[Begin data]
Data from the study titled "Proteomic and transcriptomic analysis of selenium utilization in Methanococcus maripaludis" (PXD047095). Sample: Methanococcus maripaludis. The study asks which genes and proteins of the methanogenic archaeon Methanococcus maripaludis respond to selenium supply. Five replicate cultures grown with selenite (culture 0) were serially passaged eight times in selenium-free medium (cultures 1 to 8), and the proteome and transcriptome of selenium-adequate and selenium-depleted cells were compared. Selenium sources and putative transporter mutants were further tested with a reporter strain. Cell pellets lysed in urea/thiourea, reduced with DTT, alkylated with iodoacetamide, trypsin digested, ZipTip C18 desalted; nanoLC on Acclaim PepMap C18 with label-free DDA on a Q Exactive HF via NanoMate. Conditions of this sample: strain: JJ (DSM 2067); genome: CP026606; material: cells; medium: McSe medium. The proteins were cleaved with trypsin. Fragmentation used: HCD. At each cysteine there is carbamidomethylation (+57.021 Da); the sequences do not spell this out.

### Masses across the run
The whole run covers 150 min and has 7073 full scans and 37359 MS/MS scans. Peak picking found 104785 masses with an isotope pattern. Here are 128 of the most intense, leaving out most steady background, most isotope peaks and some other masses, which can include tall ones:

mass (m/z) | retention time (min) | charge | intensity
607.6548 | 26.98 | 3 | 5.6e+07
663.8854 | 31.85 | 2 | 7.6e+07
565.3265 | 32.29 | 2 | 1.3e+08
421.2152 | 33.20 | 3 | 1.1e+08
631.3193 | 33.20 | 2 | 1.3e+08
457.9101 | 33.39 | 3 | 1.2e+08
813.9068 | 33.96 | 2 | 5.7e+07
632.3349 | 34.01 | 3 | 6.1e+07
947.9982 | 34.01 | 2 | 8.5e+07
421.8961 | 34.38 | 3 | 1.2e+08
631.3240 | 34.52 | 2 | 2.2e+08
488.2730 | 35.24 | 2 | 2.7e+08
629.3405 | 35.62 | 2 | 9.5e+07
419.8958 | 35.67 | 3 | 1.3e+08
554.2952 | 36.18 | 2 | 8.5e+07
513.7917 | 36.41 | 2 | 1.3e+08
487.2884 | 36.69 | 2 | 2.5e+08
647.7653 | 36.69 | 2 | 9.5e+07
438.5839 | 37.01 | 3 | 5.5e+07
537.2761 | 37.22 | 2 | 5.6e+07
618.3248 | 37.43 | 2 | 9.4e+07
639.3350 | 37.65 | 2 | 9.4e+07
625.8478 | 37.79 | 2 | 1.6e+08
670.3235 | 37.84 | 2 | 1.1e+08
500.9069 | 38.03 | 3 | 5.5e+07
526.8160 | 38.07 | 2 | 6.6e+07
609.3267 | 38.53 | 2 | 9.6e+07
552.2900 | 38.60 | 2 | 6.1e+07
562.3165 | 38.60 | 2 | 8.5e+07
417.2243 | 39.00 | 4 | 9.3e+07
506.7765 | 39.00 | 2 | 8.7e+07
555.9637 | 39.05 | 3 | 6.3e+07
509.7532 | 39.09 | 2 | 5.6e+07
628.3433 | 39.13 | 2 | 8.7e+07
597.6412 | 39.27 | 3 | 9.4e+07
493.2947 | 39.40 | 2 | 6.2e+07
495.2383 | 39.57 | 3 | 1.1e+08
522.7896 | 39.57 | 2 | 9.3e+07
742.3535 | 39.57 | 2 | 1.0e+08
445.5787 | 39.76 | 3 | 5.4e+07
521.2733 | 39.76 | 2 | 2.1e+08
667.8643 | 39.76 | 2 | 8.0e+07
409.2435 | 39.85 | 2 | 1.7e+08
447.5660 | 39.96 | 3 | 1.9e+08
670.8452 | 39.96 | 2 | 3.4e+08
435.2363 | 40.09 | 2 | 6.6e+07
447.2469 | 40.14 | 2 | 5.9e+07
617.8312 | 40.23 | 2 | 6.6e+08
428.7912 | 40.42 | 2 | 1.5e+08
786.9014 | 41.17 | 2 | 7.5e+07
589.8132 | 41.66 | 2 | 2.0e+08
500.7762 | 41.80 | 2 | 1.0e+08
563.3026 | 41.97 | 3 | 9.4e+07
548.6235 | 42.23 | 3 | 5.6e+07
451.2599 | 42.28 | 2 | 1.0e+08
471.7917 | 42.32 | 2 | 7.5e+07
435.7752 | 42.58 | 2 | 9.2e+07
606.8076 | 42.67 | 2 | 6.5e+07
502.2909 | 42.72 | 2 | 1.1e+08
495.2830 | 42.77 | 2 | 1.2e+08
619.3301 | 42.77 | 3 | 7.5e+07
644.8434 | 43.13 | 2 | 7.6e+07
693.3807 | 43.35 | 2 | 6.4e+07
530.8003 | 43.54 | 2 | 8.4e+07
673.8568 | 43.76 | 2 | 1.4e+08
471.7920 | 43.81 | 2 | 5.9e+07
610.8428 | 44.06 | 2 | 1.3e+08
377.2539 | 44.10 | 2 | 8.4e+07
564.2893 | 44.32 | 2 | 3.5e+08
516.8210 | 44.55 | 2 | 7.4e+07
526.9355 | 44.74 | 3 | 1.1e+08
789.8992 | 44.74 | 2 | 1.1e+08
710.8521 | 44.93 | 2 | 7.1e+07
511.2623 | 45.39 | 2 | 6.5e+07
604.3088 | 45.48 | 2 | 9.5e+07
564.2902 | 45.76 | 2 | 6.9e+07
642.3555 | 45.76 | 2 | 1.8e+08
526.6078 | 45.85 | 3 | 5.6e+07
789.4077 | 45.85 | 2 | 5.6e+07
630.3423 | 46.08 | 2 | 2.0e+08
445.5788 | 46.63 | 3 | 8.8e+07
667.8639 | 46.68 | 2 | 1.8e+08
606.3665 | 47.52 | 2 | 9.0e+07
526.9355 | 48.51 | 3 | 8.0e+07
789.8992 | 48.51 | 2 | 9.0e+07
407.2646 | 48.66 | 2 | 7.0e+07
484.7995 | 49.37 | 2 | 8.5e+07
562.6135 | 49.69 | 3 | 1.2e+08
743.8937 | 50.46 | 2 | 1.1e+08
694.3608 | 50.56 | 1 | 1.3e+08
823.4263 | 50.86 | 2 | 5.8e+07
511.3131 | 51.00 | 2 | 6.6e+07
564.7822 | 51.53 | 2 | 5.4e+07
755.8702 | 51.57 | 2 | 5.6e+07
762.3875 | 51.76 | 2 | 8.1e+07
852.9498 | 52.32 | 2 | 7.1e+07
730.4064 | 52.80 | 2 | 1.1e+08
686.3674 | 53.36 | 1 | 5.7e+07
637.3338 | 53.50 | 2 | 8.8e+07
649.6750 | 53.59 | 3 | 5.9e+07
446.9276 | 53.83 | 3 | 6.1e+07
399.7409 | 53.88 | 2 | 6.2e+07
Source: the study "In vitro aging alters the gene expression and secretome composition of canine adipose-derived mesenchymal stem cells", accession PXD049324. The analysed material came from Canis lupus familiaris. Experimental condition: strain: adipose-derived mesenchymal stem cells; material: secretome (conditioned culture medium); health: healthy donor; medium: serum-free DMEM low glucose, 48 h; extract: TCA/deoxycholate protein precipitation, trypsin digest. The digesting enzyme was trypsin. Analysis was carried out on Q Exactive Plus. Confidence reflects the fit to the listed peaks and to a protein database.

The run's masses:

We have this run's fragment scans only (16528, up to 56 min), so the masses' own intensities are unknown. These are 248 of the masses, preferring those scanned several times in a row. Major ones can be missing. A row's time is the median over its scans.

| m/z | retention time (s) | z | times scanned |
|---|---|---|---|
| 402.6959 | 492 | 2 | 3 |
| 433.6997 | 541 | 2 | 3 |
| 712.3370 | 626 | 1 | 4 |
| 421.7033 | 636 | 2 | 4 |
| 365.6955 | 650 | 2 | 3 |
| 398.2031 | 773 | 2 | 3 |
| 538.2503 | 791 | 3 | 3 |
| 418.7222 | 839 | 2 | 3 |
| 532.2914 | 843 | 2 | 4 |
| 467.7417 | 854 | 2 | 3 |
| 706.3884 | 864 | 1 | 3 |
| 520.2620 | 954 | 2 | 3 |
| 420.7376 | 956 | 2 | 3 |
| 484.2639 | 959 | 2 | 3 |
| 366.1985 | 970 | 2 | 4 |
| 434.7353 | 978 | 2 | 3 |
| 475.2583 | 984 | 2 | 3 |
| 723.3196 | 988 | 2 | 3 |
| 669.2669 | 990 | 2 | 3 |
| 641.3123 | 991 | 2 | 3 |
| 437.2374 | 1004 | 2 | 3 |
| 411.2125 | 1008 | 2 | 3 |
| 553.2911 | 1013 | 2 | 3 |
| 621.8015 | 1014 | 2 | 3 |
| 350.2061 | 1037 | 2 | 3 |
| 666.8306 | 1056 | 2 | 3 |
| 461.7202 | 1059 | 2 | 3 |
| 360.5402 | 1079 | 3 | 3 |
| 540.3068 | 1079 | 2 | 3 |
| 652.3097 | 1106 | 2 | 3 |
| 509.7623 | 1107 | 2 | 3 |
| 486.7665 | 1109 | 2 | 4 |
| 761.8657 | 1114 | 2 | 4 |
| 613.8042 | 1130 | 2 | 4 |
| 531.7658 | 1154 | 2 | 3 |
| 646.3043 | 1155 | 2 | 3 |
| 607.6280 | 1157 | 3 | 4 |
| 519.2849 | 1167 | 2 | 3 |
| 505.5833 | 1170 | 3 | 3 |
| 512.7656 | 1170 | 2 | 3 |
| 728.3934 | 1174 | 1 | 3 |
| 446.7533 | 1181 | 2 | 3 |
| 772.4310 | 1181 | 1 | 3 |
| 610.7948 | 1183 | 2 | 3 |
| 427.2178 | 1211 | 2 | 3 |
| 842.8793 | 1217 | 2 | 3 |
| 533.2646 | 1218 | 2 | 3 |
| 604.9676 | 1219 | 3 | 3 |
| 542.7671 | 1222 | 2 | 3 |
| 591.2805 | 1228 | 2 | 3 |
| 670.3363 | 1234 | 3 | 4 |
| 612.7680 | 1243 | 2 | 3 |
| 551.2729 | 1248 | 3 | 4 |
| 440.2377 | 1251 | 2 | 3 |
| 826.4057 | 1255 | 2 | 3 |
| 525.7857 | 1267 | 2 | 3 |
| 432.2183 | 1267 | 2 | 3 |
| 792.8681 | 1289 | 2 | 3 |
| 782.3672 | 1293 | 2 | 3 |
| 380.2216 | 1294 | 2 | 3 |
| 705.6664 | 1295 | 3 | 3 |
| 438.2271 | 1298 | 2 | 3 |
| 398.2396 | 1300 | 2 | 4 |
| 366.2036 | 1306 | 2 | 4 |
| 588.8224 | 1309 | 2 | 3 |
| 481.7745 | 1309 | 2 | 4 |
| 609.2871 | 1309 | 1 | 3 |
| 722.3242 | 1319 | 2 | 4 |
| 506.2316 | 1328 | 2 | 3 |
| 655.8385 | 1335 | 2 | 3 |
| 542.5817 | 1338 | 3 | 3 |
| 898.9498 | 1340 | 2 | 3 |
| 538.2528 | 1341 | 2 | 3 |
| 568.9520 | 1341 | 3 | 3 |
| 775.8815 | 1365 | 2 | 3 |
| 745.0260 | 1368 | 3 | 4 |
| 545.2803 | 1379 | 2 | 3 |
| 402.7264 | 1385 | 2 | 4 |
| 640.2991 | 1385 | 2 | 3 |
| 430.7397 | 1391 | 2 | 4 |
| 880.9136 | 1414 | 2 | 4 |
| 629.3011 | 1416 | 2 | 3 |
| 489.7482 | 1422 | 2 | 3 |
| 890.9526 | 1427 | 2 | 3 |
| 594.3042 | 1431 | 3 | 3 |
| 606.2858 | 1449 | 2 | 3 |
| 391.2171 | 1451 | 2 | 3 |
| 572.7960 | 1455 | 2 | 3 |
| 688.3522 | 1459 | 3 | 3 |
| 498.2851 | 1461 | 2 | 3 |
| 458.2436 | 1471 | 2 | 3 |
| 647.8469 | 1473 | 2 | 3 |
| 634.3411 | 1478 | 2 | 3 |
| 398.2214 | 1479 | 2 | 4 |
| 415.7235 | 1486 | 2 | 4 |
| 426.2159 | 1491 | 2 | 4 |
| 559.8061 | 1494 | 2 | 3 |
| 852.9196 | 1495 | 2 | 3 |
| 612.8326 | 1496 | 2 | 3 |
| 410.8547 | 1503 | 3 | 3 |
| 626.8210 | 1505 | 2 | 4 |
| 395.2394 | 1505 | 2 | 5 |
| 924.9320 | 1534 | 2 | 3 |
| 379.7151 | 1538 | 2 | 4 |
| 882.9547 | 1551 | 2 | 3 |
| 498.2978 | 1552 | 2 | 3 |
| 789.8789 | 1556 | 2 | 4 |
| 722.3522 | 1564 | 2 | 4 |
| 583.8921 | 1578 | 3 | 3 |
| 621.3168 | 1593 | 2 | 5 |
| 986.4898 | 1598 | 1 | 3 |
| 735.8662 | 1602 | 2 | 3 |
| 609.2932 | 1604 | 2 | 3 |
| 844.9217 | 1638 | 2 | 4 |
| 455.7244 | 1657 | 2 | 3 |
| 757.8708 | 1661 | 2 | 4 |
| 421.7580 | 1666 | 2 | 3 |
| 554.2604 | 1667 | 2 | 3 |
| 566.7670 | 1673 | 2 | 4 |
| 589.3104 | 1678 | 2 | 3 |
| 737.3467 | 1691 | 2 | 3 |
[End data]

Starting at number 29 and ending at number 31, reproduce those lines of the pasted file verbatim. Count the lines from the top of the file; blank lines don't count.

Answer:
500.9069 | 38.03 | 3 | 5.5e+07
526.8160 | 38.07 | 2 | 6.6e+07
609.3267 | 38.53 | 2 | 9.6e+07